The folks I talked to there on two separate occasions, instructed me to complete the purchase permit form with the maker as “SELF-ASSEMBLED”, model as “NONE” and serial number as “NONE”. I filled out the rest of the information in regards to the caliber, number of shots, barrel length, overall length and whatnot same as always. I then mailed the forms in to the address at the bottom of the form.

My local Sheriff’s department was very helpful and recommended that I wait until I was done with the build because the purchase permit was only valid for 30 days. I confirmed this with the Michigan State Police Firearms Records division and they too were very happy to help.

I wrote this post to get rid of the fear uncertainty and doubt that some people seem to have. You can do this. To be safe, I would urge someone from Michigan to do their homework and confirm my findings so you can legally enjoy your resulting pistols just like I plan to.

6/30/20 Update – If you have a Michigan CPL it is even easier. Call your local sheriff’s department — in my case, I call the Sheriff’s records department — and tell them that you plan to build a pistol and that you have a CPL. They literally have a form they can email you to fill in, sign and mail back to them. At least the Berrien Country Sheriff’s department does. They then complete it and submit it to the Michigan State Police. The really nice thing was that I did not need to go into their office last week. Your sheriff may handle things differently but do point out you are building it and have a CPL if that is the case.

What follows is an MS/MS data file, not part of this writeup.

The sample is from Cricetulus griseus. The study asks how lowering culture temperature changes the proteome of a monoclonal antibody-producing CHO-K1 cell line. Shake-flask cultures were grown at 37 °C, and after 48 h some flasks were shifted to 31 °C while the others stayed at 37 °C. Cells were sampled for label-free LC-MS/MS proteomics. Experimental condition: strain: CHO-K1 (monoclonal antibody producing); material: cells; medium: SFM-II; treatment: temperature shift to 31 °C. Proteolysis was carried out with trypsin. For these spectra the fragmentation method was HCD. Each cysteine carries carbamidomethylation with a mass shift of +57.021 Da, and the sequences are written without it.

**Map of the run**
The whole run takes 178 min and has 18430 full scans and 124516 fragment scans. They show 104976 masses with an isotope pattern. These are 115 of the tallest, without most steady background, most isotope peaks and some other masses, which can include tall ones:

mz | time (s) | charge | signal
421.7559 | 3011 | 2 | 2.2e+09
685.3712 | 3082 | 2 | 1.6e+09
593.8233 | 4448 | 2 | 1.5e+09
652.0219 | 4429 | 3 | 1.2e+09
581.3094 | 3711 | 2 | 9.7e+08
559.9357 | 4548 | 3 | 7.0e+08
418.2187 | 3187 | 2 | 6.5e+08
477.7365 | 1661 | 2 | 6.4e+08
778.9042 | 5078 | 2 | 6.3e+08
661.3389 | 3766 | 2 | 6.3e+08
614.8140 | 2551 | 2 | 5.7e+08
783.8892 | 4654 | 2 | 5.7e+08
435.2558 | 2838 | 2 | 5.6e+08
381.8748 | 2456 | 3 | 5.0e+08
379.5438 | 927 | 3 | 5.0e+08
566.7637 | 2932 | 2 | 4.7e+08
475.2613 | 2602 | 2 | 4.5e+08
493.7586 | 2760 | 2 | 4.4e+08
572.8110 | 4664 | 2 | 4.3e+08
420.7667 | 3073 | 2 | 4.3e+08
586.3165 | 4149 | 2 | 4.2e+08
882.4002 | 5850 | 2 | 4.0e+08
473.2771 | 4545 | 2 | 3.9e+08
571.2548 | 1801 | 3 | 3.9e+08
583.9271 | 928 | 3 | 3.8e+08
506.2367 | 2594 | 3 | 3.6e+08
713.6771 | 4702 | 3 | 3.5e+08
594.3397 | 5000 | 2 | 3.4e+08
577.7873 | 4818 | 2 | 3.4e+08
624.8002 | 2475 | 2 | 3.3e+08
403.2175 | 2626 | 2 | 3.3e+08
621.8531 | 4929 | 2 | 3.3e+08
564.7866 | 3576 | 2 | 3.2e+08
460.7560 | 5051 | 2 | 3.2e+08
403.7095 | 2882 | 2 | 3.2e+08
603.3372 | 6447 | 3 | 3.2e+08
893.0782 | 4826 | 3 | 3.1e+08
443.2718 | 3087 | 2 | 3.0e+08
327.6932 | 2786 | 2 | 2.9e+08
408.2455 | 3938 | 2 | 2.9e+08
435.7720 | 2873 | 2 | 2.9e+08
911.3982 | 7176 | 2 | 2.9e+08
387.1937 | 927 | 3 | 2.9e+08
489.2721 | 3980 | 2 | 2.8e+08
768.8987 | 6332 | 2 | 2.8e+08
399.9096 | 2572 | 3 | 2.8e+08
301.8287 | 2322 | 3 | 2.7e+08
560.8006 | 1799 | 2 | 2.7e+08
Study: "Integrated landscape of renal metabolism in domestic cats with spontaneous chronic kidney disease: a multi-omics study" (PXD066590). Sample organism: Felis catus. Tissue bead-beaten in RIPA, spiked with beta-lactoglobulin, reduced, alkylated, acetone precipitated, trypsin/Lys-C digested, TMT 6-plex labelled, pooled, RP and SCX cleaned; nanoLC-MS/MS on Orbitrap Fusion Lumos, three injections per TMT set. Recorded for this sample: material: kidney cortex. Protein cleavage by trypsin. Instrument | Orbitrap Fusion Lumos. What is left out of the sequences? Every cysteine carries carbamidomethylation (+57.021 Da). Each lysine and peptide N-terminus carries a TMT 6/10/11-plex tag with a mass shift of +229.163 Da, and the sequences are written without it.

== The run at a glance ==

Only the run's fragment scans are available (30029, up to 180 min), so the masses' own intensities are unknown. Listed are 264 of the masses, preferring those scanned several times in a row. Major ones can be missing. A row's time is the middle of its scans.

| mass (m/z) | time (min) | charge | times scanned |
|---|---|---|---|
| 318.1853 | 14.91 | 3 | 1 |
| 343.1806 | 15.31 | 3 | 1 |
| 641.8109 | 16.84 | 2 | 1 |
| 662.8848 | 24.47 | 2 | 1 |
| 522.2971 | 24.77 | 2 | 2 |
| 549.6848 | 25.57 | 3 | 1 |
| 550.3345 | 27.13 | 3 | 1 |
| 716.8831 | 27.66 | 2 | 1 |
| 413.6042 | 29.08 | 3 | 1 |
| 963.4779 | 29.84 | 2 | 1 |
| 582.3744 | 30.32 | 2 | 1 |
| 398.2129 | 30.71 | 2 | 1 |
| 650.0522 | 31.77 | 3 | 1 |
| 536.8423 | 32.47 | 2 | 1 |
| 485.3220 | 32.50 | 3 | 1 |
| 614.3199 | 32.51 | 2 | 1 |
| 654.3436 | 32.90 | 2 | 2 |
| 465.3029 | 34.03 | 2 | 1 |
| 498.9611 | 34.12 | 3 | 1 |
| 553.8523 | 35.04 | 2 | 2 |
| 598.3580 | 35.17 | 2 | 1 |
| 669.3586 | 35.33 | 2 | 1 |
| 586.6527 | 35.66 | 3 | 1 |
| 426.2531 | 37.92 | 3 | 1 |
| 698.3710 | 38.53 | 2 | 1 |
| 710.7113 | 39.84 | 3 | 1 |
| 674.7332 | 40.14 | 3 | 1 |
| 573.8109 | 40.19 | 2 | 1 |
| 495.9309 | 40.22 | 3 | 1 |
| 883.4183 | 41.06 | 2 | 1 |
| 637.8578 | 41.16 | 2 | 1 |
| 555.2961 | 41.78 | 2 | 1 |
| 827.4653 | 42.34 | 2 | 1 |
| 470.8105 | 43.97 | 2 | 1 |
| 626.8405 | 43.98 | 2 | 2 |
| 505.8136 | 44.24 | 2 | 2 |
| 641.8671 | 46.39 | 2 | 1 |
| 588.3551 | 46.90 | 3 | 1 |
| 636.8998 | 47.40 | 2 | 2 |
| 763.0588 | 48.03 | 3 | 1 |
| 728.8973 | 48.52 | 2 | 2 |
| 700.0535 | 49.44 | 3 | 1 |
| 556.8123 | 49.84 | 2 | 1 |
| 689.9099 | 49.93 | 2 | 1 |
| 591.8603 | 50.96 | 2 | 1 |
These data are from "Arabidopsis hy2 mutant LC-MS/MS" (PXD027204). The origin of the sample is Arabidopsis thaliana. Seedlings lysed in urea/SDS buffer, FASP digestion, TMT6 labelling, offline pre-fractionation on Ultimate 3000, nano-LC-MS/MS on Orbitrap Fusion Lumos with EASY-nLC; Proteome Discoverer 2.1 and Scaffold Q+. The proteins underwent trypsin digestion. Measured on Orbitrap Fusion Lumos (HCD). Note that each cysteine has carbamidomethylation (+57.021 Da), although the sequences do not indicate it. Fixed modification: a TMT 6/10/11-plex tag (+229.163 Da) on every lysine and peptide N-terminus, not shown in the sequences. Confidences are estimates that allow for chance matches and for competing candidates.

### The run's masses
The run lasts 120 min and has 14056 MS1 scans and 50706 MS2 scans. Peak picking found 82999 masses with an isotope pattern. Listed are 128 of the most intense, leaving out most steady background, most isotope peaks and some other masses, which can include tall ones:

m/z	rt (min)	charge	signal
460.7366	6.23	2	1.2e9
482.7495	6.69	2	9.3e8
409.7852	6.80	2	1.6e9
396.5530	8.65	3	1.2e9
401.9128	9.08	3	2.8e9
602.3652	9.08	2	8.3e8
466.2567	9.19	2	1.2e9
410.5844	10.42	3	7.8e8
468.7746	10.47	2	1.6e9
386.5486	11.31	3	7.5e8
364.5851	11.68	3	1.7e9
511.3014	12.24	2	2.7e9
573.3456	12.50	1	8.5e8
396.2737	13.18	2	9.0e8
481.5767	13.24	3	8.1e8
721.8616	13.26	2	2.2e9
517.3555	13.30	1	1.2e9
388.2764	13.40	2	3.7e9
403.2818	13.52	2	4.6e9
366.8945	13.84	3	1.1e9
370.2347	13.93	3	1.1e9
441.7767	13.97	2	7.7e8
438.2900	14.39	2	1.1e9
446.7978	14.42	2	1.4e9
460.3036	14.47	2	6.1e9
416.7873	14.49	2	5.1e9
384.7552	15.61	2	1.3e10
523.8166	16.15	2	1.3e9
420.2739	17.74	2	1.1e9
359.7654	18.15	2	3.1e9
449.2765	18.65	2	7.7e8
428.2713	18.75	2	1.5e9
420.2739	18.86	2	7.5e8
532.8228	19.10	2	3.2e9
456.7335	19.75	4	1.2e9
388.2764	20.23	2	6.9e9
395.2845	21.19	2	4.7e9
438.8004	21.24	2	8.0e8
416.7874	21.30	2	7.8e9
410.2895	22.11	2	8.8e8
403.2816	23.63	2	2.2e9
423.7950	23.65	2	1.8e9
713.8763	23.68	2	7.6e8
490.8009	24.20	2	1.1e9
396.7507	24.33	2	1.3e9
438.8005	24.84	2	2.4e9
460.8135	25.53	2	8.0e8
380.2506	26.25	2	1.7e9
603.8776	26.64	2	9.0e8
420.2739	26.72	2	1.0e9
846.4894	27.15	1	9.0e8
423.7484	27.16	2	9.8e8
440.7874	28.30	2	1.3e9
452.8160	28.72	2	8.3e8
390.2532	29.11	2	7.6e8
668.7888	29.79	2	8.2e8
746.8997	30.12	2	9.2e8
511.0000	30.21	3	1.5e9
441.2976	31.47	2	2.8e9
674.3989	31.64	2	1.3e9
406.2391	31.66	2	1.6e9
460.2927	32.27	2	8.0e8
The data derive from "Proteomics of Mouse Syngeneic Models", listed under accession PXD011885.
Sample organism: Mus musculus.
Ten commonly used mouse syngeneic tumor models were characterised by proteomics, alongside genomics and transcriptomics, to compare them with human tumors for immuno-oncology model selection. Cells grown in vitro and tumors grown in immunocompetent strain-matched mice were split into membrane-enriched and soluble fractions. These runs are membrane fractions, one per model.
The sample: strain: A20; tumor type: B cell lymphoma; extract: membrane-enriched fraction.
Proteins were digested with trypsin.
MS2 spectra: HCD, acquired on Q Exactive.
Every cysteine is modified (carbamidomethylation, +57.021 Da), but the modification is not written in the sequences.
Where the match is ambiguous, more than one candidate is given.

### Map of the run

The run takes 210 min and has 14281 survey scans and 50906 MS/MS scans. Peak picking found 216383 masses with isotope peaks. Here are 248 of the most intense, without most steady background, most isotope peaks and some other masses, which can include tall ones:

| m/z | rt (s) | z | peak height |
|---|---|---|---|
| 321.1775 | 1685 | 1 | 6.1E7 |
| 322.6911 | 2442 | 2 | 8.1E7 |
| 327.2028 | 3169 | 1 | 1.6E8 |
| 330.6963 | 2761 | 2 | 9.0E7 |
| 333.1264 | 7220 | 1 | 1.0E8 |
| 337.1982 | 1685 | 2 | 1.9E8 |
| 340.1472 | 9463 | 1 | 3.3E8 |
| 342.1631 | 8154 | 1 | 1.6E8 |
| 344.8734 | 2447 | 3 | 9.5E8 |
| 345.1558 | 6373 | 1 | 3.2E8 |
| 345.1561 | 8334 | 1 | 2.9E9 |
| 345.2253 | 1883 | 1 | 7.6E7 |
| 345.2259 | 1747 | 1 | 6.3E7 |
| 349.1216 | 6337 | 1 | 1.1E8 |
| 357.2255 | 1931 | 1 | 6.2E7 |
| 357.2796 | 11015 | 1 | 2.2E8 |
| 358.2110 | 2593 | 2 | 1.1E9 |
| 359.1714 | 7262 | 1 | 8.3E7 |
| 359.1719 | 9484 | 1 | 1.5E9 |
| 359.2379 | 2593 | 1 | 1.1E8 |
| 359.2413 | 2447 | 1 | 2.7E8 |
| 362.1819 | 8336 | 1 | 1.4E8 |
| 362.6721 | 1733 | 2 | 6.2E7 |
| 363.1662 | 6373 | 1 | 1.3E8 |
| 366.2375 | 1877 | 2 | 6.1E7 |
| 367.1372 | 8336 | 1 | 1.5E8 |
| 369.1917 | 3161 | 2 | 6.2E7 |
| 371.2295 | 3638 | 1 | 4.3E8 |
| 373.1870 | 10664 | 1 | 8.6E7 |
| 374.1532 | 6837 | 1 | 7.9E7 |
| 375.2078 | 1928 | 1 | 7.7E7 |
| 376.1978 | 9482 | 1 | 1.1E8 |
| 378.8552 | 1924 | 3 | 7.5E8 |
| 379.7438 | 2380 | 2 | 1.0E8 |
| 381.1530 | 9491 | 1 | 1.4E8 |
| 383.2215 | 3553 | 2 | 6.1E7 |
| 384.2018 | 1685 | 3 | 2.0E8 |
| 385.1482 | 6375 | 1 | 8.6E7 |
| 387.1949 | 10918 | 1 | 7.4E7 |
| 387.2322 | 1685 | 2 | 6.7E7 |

Note, I have to buy all of my parts – nothing here was paid for by sponsors, etc. I do make a small amount if you click on an ad and buy something but that is it. You’re getting my real opinion on stuff.

If you find this post useful, please share the link on Facebook, with your friends, etc. Your support is much appreciated and if you have any feedback, please email me at info@roninsgrips.com. Please note that for links to other websites, I may be paid via an affiliate program such as Avantlink, Impact, Amazon and eBay.